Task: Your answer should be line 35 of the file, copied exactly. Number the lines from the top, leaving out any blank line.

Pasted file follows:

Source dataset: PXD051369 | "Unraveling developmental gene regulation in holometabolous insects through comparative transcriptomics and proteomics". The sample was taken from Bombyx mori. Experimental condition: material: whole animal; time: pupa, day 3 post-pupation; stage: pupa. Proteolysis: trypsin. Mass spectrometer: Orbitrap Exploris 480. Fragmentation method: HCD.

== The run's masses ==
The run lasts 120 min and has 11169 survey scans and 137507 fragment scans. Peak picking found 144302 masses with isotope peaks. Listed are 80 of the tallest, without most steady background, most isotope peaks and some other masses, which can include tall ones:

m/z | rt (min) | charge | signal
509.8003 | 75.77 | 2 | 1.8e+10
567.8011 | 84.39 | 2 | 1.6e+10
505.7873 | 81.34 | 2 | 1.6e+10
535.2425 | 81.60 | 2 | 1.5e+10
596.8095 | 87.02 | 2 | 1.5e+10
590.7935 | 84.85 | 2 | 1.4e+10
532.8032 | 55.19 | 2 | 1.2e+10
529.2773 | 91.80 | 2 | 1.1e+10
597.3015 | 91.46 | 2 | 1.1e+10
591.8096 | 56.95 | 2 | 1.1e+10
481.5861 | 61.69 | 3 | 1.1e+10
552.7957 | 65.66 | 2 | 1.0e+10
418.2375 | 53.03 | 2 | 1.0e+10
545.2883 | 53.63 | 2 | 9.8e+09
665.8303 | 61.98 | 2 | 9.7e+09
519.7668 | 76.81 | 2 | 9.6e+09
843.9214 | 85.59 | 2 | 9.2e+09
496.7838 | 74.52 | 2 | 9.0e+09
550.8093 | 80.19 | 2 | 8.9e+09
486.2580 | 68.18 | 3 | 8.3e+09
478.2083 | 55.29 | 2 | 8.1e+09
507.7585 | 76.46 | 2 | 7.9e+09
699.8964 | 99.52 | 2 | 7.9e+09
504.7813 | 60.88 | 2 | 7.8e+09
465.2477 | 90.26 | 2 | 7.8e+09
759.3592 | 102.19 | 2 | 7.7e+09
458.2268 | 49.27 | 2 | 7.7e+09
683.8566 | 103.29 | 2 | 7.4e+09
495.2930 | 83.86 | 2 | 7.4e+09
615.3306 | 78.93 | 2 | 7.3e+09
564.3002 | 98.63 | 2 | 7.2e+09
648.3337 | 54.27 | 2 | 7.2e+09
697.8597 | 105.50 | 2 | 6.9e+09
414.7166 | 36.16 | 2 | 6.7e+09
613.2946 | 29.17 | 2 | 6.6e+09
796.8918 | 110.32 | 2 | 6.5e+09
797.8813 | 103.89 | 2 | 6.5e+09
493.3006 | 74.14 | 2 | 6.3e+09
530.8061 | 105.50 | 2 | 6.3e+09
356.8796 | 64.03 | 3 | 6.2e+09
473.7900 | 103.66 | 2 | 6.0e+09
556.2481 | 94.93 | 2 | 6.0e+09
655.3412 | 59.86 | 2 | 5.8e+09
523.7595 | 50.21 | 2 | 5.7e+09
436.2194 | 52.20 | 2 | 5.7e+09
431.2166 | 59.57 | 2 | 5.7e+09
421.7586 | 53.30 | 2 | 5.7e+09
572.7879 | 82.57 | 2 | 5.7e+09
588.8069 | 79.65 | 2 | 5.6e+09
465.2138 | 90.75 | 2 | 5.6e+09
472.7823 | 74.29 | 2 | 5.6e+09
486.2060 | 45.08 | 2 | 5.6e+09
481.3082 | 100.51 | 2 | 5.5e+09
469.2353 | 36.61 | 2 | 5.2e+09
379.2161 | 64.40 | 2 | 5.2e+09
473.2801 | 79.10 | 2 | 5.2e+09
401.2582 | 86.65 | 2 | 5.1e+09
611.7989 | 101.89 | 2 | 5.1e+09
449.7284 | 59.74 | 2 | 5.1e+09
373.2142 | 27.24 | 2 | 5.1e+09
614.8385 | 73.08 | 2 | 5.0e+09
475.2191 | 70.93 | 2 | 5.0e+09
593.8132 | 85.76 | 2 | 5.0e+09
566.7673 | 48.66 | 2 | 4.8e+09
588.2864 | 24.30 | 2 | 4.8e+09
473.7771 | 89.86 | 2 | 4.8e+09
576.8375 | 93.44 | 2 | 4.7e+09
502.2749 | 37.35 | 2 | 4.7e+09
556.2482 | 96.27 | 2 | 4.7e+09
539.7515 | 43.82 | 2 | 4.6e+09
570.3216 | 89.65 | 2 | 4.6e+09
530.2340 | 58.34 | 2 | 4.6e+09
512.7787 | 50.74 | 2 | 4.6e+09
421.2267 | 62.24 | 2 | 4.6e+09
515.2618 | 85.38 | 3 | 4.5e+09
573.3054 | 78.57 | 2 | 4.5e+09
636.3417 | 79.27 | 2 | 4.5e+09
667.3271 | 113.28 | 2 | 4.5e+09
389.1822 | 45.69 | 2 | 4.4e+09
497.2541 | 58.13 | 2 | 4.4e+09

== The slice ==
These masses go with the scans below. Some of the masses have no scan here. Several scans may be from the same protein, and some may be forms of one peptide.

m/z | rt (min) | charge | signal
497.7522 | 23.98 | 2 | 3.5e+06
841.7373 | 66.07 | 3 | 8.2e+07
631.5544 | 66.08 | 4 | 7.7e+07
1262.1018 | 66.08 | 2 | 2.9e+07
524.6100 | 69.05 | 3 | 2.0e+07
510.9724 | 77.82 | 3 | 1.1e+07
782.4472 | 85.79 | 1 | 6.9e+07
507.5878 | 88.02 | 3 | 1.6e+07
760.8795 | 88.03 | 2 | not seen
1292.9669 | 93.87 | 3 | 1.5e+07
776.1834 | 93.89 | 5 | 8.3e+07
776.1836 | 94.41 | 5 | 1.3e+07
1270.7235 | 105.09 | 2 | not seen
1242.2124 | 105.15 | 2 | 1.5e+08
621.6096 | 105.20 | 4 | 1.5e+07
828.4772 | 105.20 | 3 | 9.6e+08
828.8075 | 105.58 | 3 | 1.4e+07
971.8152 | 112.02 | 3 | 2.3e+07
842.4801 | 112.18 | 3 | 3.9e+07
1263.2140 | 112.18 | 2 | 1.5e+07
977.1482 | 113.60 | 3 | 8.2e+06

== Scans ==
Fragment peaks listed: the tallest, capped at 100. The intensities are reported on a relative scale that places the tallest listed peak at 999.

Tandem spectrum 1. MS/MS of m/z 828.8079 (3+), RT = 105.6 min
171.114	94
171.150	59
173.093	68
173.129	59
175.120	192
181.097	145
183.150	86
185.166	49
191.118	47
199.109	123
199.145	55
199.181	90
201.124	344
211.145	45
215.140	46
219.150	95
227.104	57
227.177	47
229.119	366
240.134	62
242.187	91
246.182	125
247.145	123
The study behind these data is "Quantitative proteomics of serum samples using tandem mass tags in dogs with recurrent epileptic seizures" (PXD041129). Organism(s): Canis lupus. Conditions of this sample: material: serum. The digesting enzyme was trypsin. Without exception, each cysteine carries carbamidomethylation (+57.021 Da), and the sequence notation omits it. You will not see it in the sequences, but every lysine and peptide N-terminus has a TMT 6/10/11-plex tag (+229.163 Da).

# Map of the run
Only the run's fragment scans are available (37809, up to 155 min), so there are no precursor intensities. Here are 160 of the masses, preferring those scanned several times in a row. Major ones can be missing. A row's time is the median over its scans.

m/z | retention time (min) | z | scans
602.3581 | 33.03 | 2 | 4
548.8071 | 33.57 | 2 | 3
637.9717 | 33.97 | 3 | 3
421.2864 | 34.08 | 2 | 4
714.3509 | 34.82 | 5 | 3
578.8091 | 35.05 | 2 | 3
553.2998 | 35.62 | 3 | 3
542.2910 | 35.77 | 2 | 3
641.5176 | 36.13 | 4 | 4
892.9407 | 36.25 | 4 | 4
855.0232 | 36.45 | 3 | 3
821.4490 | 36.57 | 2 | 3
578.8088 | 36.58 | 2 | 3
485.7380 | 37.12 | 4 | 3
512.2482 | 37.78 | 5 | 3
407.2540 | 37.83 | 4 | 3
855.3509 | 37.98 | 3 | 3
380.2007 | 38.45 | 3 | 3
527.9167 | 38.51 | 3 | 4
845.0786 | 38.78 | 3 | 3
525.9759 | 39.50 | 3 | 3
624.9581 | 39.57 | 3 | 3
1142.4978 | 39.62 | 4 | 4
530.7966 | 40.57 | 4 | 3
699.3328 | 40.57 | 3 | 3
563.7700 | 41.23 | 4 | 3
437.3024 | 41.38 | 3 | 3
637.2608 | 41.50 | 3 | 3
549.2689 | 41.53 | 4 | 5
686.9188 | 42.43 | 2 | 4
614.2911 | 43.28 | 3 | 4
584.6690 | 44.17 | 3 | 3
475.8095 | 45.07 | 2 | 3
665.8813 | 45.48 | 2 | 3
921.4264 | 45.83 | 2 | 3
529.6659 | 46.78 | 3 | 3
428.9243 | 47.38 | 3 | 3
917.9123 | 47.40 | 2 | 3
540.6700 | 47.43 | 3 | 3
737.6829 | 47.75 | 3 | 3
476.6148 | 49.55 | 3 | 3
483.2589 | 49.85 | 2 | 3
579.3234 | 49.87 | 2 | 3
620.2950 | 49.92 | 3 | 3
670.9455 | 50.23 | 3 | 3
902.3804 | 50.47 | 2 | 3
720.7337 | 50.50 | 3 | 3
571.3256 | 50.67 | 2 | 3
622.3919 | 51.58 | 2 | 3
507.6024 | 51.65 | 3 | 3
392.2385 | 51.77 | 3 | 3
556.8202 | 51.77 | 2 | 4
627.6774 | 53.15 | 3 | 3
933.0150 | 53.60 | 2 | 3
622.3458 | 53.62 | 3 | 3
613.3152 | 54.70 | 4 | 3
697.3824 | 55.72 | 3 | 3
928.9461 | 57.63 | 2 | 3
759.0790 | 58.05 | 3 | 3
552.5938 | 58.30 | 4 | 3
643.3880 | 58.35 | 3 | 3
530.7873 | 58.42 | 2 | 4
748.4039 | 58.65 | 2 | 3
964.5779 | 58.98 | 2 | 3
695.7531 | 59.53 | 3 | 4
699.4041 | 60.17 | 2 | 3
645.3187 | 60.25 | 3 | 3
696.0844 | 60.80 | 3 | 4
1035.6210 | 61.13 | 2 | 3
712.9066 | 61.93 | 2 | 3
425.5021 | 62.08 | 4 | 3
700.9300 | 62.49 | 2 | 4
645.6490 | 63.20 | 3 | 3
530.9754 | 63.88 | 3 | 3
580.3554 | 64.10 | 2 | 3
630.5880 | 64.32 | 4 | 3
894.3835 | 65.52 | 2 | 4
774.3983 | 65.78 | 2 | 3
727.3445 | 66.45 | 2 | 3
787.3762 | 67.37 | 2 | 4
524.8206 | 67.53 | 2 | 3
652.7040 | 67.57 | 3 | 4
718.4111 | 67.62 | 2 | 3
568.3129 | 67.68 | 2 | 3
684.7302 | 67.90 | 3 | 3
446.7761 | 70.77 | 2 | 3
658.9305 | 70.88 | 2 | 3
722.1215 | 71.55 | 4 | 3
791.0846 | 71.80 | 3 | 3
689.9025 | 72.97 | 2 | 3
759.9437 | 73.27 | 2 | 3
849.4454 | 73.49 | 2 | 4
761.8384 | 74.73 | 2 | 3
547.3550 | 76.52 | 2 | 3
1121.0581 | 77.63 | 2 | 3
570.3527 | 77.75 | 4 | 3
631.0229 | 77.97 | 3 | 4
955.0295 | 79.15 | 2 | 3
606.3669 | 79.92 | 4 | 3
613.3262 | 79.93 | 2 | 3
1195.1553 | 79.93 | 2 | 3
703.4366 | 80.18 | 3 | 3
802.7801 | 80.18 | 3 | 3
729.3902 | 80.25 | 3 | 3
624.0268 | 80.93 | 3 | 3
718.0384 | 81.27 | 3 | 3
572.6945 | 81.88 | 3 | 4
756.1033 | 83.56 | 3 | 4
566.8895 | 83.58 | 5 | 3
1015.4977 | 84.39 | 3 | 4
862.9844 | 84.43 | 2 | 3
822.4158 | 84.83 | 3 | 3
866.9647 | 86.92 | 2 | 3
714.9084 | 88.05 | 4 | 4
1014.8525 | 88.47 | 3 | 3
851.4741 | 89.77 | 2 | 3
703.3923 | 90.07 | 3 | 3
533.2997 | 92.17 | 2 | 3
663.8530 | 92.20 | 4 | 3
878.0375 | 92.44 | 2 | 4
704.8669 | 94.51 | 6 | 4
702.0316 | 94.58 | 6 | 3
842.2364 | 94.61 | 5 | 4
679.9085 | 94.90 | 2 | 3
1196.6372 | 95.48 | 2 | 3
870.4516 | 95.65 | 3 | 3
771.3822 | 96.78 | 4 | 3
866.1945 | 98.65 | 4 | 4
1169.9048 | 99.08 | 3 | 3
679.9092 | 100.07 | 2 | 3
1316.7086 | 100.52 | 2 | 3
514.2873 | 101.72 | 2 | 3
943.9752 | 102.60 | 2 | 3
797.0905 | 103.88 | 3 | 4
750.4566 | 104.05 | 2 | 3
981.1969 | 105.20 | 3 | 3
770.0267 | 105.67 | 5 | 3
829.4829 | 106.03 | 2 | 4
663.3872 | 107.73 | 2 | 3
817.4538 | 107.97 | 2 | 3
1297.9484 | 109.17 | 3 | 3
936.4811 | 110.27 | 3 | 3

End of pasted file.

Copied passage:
564.3002 | 98.63 | 2 | 7.2e+09